It doesn’t stop there, however, as other initiatives Her Majesty advocates for are The Queen Rania Foundation for Education and Development, the Jordanian River Foundation, Edraak, The Children’s Museum of Jordan, the Royal Health Awareness Society, The Queen Rania Teacher’s Academy, Madrasati, The Queen Rania Award for Excellence in Education, The Jordan Education Initiative, National Council for Family Affairs, and Al-Aman Fund for the Future of Orphans.
With all of this on her plate, the tech-savvy Queen (well, she did work for Apple, Inc., after all) still finds time for social media. In March 2008, she started her own YouTube channel aimed at engaging Western viewers in a discussion about their perceptions of the Arab world. The first video that she posted was viewed over 1.4 million times just within days of its release. Additionally, Her Majesty also a Facebook page, an active Instagram account, her own website and more than 4.5 million (and counting) followers on Twitter.
And have we mentioned that she is also published four children’s books to date? Inspired by her own experiences as a child she has penned the New York Times best seller The Sandwich Swap, Eternal Beauty, Maha of the Mountains and The King’s Gift.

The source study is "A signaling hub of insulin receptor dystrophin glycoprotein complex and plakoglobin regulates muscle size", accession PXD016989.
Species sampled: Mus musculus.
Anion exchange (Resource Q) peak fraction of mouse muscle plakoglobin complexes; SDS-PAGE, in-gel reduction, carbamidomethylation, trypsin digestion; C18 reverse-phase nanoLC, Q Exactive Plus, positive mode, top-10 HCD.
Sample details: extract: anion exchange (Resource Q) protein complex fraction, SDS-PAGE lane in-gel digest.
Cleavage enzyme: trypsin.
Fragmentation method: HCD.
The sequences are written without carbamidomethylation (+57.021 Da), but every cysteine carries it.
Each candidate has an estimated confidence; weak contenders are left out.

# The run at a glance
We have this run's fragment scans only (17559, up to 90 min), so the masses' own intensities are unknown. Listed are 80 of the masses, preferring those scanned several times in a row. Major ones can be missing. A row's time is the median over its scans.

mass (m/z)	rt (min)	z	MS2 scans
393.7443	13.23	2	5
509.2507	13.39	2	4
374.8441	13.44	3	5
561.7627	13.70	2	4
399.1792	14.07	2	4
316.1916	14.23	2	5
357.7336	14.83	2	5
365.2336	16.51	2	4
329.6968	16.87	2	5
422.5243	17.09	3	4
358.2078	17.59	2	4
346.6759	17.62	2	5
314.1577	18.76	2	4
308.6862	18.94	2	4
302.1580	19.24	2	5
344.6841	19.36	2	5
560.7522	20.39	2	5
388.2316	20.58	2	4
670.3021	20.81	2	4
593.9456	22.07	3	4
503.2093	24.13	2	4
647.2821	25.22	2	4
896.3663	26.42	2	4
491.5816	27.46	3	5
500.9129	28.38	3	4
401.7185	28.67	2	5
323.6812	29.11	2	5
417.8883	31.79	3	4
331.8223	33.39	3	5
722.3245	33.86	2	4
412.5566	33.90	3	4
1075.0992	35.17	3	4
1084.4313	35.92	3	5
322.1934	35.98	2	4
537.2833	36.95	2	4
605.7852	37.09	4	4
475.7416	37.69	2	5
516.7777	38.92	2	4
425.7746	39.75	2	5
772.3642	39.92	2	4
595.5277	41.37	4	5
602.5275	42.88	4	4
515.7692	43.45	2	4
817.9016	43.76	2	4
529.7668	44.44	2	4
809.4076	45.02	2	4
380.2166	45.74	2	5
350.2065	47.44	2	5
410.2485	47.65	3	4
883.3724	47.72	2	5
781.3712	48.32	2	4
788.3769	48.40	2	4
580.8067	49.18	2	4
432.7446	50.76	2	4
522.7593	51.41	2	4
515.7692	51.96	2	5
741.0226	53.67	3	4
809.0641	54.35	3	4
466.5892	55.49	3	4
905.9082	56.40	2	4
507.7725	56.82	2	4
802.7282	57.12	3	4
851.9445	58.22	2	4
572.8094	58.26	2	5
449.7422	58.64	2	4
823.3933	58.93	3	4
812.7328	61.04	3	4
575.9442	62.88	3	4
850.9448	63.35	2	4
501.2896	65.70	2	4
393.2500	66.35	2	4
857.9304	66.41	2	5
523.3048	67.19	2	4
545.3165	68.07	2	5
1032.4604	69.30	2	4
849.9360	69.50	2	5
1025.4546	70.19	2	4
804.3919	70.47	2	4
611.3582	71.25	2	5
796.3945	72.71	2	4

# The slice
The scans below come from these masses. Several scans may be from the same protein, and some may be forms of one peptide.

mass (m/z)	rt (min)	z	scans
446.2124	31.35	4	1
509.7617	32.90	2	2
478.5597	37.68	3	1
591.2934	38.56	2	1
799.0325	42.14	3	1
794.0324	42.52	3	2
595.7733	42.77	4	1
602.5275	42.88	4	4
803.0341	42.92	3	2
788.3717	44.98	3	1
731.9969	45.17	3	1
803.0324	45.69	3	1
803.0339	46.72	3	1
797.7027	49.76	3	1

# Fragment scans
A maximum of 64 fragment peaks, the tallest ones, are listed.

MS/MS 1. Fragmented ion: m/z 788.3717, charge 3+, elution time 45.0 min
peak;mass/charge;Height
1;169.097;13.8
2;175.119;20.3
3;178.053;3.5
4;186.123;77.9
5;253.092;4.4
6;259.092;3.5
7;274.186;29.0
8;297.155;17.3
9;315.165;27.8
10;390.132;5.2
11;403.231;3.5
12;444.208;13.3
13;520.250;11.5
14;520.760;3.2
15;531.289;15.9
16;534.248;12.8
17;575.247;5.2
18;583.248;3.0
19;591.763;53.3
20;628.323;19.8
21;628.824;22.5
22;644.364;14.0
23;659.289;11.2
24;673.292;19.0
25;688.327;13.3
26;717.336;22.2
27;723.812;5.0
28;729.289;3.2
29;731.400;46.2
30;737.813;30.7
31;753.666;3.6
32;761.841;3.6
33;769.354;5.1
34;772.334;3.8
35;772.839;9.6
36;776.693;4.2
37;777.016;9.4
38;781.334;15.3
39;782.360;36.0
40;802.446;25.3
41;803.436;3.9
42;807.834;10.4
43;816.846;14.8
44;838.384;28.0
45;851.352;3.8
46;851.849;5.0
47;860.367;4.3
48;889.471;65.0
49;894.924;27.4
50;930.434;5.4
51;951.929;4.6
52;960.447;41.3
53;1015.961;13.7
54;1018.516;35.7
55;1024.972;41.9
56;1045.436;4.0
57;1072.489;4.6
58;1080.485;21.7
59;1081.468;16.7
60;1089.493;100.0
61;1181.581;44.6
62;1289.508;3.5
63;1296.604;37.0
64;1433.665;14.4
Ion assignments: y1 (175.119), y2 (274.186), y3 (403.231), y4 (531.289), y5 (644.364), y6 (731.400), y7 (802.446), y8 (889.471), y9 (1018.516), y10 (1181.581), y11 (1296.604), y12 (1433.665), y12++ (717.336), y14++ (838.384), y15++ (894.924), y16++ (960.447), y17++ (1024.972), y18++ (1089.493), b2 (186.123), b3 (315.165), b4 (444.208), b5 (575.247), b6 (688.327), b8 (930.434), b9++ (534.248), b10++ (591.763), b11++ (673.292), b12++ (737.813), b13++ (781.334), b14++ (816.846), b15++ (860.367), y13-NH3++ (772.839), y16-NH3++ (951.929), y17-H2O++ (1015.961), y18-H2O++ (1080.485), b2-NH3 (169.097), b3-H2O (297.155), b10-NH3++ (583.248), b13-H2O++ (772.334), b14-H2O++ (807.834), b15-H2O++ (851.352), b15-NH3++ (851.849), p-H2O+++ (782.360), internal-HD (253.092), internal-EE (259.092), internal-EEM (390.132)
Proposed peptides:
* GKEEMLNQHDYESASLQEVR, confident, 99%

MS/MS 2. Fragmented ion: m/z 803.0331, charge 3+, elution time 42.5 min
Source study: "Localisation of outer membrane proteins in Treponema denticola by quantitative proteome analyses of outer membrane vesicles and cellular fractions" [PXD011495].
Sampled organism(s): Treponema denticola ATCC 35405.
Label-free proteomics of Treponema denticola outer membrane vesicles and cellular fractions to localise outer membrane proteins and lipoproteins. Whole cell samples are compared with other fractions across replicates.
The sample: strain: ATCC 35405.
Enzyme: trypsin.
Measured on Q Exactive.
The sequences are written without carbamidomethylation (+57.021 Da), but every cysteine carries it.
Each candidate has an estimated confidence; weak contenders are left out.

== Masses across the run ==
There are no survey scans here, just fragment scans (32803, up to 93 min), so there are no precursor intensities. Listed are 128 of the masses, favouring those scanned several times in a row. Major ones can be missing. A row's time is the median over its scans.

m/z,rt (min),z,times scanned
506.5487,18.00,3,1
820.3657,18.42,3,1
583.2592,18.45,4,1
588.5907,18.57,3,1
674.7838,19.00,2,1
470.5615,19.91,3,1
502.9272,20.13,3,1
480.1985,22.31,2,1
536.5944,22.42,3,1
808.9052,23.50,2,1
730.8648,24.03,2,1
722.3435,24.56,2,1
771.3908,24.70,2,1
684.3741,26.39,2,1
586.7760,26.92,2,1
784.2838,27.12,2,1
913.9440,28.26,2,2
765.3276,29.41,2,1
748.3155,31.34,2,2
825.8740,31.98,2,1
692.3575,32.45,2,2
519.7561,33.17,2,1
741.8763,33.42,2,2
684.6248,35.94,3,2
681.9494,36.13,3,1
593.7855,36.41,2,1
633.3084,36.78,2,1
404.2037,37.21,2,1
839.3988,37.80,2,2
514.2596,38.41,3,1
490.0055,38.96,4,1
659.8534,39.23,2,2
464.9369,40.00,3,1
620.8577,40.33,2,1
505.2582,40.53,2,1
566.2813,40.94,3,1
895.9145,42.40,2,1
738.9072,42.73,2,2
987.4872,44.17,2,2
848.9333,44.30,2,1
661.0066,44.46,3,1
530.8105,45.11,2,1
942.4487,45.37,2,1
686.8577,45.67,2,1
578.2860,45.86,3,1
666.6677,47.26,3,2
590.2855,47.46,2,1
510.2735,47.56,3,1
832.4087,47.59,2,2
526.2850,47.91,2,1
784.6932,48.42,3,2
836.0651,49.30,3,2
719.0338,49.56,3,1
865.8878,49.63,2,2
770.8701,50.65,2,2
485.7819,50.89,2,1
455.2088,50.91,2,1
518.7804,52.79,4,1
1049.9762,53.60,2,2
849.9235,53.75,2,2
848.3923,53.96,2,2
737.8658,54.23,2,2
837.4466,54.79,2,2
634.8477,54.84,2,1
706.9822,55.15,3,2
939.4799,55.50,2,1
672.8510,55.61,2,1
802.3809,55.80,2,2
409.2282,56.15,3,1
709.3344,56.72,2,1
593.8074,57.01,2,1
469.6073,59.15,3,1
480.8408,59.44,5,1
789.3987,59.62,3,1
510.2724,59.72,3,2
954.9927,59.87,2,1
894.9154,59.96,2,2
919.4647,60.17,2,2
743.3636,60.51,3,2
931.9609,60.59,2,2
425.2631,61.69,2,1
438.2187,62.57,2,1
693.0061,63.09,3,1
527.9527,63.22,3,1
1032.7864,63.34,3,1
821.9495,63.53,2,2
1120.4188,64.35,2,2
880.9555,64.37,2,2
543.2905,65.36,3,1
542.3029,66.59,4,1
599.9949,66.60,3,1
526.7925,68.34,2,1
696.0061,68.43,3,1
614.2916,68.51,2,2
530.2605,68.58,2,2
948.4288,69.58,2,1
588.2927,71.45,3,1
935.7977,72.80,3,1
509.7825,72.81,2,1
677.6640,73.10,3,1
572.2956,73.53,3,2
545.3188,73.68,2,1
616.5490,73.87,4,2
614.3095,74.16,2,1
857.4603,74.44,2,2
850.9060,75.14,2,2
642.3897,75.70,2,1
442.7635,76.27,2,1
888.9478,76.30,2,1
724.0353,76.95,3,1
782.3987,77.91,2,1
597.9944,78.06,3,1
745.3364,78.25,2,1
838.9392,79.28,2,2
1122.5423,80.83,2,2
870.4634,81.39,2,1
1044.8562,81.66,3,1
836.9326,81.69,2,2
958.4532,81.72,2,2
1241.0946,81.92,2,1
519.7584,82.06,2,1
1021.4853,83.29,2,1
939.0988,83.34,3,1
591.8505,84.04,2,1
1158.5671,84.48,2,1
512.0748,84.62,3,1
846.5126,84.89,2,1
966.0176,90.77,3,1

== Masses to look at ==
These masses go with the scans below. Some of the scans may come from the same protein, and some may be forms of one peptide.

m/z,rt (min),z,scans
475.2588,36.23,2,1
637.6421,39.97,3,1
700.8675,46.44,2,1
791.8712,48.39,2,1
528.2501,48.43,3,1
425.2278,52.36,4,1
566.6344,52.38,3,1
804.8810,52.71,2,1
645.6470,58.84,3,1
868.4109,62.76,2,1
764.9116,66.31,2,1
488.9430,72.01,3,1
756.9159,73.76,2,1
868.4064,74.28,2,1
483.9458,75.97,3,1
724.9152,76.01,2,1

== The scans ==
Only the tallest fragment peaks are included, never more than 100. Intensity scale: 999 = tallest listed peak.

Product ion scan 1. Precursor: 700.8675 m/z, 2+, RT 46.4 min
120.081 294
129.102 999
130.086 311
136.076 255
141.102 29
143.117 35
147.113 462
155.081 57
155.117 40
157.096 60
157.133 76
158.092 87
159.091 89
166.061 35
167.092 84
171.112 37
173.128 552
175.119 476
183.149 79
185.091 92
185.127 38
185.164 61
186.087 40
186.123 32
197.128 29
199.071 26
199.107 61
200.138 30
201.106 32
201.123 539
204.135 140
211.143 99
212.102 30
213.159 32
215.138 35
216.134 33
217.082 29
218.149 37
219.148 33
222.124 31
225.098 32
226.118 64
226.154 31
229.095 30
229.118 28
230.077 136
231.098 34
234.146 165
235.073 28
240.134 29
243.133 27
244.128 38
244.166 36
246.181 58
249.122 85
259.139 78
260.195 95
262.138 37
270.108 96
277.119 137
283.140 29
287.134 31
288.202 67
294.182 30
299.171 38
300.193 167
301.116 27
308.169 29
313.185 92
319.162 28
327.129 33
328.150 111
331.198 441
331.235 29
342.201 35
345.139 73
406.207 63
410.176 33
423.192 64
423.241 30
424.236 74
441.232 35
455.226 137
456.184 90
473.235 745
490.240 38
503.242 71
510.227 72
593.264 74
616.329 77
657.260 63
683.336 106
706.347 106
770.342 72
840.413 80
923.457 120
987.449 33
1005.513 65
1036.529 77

All of her hard work and dedication hasn’t gone without its rewards though. Queen Rania has received several honorary degrees and humanitarian awards for her work, one of which is an honorary doctorate in Science Development and International Cooperation from Sapienza University in Italy. Additionally, she has won the James C. Morgan Global Humanitarian Award and the YouTube Visionary Award, to name just a couple more. In 2010 she was named Glamour magazine’s Woman of the Year, and in 2011 the most beautiful first lady by Harper’s Bazaar.
Yet despite Queen Rania’s achievements and goals, she has remained characteristically humble dubbing herself “a mum and a wife with a really cool day job.” We told you she was down-to-earth.